You know nothing
This post was originally sent out as an email to my now-defunct mailing list. You can read all such posts here, if you like.
Hey, happy Friday. This whole email is about the limits of knowledge and being wrong about stuff.
I hope your takeaway is “Wow my accomplishments are truly amazing given how I’m drowning in disinformation.” You’re doing great!
He never said it and he was wrong anyway
You know that awesome Henry Ford quote about not listening to your customers?
> If I had asked people what they wanted, they would have said faster horses.
__Genius! This badboy maverick founder had a vision, refused to listen to the ignorant masses, and invented the car.
Except … it’s doubtful that he actually said that. And regardless of who coined it, the statement doesn’t even stand up to mild scrutiny.
(The “mild scrutiny” link is a Twitter thread with pictures of horses)
Product-market fit is a lie
According to my boy Rand Fishkin, it’s a useful but overly crude framework for describing how a product’s doing, and what its potential is.
Useful to potential investors who get to invoke it—despite the fact that there’s no actual definition—as a reason not to invest.
It’s liberating to shake off this concept and think in more nuanced terms. What definable group of customers really loves your product? Is your next move to find more of them, or to try and win over an adjacent group?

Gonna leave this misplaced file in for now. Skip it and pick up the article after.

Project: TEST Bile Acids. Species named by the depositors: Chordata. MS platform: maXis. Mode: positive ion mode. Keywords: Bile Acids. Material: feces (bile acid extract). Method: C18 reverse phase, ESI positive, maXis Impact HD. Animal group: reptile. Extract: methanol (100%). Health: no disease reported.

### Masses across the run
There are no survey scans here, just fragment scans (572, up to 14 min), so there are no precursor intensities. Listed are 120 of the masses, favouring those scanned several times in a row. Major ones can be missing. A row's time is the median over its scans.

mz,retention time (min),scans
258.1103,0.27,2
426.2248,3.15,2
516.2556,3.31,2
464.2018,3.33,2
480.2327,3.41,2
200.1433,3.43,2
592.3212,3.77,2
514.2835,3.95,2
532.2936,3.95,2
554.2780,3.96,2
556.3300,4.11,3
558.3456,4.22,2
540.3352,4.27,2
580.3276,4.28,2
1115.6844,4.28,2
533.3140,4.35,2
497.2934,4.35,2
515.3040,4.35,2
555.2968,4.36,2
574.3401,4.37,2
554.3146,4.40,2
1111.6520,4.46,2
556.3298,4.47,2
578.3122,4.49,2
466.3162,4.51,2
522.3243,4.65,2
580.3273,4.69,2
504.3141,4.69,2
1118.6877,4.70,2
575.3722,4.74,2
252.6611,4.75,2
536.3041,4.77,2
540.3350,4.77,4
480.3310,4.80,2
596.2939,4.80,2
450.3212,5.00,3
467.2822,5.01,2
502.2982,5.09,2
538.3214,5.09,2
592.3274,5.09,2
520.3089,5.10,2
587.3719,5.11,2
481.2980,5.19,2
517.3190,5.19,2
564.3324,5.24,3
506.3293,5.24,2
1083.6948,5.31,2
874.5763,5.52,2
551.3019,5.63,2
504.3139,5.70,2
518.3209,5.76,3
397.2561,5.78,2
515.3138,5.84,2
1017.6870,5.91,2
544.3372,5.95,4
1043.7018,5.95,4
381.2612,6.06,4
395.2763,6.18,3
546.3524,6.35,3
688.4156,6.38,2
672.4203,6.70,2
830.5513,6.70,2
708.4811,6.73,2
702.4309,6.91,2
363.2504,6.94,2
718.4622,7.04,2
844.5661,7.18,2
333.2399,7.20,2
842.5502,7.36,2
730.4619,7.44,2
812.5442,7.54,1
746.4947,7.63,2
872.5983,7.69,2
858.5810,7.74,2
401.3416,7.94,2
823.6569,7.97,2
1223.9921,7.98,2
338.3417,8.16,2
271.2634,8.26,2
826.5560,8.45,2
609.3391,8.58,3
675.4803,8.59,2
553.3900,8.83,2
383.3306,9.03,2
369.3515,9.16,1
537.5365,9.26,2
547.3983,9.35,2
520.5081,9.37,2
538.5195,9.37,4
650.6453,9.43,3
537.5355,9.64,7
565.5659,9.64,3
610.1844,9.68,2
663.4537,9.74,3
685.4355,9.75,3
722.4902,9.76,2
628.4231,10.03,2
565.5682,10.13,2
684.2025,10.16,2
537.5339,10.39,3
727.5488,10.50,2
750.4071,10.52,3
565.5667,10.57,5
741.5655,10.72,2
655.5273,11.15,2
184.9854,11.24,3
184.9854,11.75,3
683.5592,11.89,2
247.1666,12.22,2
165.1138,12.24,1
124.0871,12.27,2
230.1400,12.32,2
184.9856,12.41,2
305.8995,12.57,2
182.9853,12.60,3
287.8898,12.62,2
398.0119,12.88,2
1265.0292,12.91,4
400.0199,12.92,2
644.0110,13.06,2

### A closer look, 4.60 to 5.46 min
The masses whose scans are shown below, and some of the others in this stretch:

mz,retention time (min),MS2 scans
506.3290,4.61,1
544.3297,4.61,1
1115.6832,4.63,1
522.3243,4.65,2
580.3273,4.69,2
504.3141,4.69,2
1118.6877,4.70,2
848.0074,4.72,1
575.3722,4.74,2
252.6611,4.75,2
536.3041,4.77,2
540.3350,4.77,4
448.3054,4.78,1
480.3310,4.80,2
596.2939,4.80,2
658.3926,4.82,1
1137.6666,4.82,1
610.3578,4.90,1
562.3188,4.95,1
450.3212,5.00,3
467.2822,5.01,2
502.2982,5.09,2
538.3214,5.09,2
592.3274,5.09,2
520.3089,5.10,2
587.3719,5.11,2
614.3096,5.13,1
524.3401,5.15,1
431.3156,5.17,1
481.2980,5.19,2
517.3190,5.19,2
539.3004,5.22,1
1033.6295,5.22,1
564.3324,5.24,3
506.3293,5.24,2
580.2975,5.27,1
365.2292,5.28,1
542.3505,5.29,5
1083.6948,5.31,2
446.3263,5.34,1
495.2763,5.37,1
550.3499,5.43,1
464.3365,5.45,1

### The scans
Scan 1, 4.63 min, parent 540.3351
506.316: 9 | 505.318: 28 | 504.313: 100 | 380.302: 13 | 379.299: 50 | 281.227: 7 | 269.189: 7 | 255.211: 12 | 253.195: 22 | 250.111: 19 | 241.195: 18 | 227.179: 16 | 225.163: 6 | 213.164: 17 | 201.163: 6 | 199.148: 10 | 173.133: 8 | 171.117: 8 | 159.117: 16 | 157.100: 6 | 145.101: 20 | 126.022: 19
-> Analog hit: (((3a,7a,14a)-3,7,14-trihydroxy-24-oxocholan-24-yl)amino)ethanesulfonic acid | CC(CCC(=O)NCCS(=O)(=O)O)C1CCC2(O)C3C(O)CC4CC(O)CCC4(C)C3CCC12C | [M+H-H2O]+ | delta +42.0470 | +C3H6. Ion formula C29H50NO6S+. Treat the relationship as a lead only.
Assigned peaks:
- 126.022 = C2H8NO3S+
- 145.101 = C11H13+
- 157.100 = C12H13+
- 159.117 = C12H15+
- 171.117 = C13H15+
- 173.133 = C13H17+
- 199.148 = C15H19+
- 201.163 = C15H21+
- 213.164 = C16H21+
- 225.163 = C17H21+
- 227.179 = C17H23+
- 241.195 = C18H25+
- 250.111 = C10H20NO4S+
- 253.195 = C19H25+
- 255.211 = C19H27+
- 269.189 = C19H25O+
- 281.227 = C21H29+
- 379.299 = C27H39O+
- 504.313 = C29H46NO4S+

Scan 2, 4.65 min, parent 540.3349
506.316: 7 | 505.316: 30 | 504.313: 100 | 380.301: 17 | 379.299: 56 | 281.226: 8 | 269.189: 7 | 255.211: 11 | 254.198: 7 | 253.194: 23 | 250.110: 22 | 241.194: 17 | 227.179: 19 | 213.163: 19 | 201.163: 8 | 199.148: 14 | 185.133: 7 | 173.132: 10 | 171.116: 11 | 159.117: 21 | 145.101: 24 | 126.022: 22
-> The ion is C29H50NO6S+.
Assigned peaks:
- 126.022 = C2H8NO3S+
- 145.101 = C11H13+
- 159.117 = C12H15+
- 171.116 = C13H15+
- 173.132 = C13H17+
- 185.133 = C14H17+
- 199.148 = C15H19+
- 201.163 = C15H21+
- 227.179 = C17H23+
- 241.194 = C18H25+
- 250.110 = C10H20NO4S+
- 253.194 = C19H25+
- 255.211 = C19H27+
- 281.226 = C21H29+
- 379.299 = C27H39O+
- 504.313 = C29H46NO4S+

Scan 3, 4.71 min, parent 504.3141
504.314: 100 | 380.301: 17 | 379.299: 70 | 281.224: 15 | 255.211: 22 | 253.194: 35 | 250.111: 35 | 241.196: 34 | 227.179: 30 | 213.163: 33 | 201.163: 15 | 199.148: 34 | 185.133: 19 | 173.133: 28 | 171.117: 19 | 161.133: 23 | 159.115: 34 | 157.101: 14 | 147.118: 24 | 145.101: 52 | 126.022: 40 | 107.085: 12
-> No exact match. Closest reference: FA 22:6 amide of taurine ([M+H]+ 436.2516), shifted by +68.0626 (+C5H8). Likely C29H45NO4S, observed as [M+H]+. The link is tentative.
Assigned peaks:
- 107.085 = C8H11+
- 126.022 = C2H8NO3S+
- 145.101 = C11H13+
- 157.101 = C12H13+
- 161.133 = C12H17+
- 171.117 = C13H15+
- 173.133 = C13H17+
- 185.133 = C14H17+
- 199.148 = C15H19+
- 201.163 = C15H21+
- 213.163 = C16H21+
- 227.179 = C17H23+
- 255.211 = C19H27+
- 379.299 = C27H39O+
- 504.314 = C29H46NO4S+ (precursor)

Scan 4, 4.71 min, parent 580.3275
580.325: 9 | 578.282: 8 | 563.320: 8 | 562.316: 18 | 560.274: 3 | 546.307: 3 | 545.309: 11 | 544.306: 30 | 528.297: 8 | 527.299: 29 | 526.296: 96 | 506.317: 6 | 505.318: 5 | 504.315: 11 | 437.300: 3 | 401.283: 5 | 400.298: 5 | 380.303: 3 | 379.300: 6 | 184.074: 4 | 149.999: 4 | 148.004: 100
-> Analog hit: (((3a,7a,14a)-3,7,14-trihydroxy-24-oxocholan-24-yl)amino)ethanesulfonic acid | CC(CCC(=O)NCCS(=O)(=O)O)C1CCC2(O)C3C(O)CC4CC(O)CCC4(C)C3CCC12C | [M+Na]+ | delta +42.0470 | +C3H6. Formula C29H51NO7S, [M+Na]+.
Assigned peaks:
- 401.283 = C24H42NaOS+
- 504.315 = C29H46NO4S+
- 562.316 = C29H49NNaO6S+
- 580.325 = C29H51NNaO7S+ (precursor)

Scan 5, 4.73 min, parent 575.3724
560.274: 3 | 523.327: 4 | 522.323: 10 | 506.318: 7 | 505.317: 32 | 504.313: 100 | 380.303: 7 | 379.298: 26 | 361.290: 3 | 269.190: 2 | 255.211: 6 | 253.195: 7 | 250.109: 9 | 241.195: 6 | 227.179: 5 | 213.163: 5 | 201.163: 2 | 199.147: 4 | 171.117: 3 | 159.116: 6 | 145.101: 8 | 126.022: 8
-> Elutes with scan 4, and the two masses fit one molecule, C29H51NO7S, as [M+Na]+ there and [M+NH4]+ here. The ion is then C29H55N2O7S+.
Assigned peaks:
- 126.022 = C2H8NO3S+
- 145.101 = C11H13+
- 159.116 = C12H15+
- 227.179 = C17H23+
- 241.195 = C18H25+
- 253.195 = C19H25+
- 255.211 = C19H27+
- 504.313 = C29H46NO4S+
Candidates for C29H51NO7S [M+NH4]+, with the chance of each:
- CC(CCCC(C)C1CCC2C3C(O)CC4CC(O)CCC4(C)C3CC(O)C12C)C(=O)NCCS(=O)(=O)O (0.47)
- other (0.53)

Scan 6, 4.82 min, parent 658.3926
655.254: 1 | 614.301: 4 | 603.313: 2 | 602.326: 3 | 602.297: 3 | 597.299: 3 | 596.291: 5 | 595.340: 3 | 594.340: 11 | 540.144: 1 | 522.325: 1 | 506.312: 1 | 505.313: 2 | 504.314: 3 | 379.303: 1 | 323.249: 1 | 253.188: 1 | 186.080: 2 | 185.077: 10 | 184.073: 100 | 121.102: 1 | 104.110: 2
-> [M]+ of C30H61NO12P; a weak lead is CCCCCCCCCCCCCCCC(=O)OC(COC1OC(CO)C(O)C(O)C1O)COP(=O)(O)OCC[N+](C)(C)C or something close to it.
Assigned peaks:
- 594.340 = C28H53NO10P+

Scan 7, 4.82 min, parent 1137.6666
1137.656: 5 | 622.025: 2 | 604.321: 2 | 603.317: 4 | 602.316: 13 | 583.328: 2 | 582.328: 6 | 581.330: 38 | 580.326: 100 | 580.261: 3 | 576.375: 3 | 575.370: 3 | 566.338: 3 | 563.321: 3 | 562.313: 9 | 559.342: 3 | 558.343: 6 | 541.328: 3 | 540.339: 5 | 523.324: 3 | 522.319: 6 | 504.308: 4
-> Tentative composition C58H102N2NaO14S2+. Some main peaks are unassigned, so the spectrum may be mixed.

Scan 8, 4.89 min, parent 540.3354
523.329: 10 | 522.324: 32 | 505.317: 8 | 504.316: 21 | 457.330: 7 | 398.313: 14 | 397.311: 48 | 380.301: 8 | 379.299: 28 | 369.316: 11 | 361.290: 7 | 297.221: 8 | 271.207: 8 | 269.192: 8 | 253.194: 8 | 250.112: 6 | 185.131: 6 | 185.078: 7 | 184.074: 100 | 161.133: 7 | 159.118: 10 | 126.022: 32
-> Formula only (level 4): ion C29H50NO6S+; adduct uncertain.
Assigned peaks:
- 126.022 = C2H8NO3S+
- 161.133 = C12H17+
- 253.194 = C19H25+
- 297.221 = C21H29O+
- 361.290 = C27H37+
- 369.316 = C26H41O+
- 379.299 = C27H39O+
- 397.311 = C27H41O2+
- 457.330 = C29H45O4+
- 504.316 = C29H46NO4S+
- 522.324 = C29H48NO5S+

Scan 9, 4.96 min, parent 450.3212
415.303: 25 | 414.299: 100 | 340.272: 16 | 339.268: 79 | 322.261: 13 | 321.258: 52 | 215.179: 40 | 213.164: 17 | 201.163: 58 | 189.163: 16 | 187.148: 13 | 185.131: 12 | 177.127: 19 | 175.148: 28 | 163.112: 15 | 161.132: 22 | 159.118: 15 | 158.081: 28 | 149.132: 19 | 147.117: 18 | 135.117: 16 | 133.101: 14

The jam test: lie
You’re a smart marketer, so you know that people get overwhelmed with too many choices. It’s even been proven scientifically!
If you’re not familiar, here’s a quick summary I stole from some sort of thought leadership slide deck:
If this is true, the experiment (and results) should be easily repeatable. Except …
> An attempt to replicate the jam study failed, and a meta-analysis of 50 related empirical studies failed to find the “too-many-choices” effect
This whole pattern of “interesting scientific finding ➡️ conclusion permeates pop culture ➡️ oops it’s not really a thing lol” is rampant.
The marshmallows, the prisoners, all lies
You know the “marshmallow test,” where researchers determined that the ability to delay gratification as a small child was a predictor of academic success later in life? Debunked.
How about the Stanford Prison Experiment, which taught us that humans quickly lapse into monstrousness the moment we acquire a little power? Well …
> Variants of the experiment have been performed by other researchers, but none of these attempts have replicated the results of the SPE
(Frickin Wikipedia says this)
Okay so everything’s a lie, wtf do we do?
As I suggested at the top, pat yourself on the back. Seriously. You’re surrounded by bogus claims, bad science, and grifters. The fact that you’ve made it to where you are is a tribute to your instincts, judgement, and cognitive capacity. Maybe have a marshmallow this weekend.
If you want to do more, hit Reply and let me know. I’m working on a project to (a) identify all the phony marketing concepts that hold us back and (b) replace them with something reproducible.
I could definitely use your help.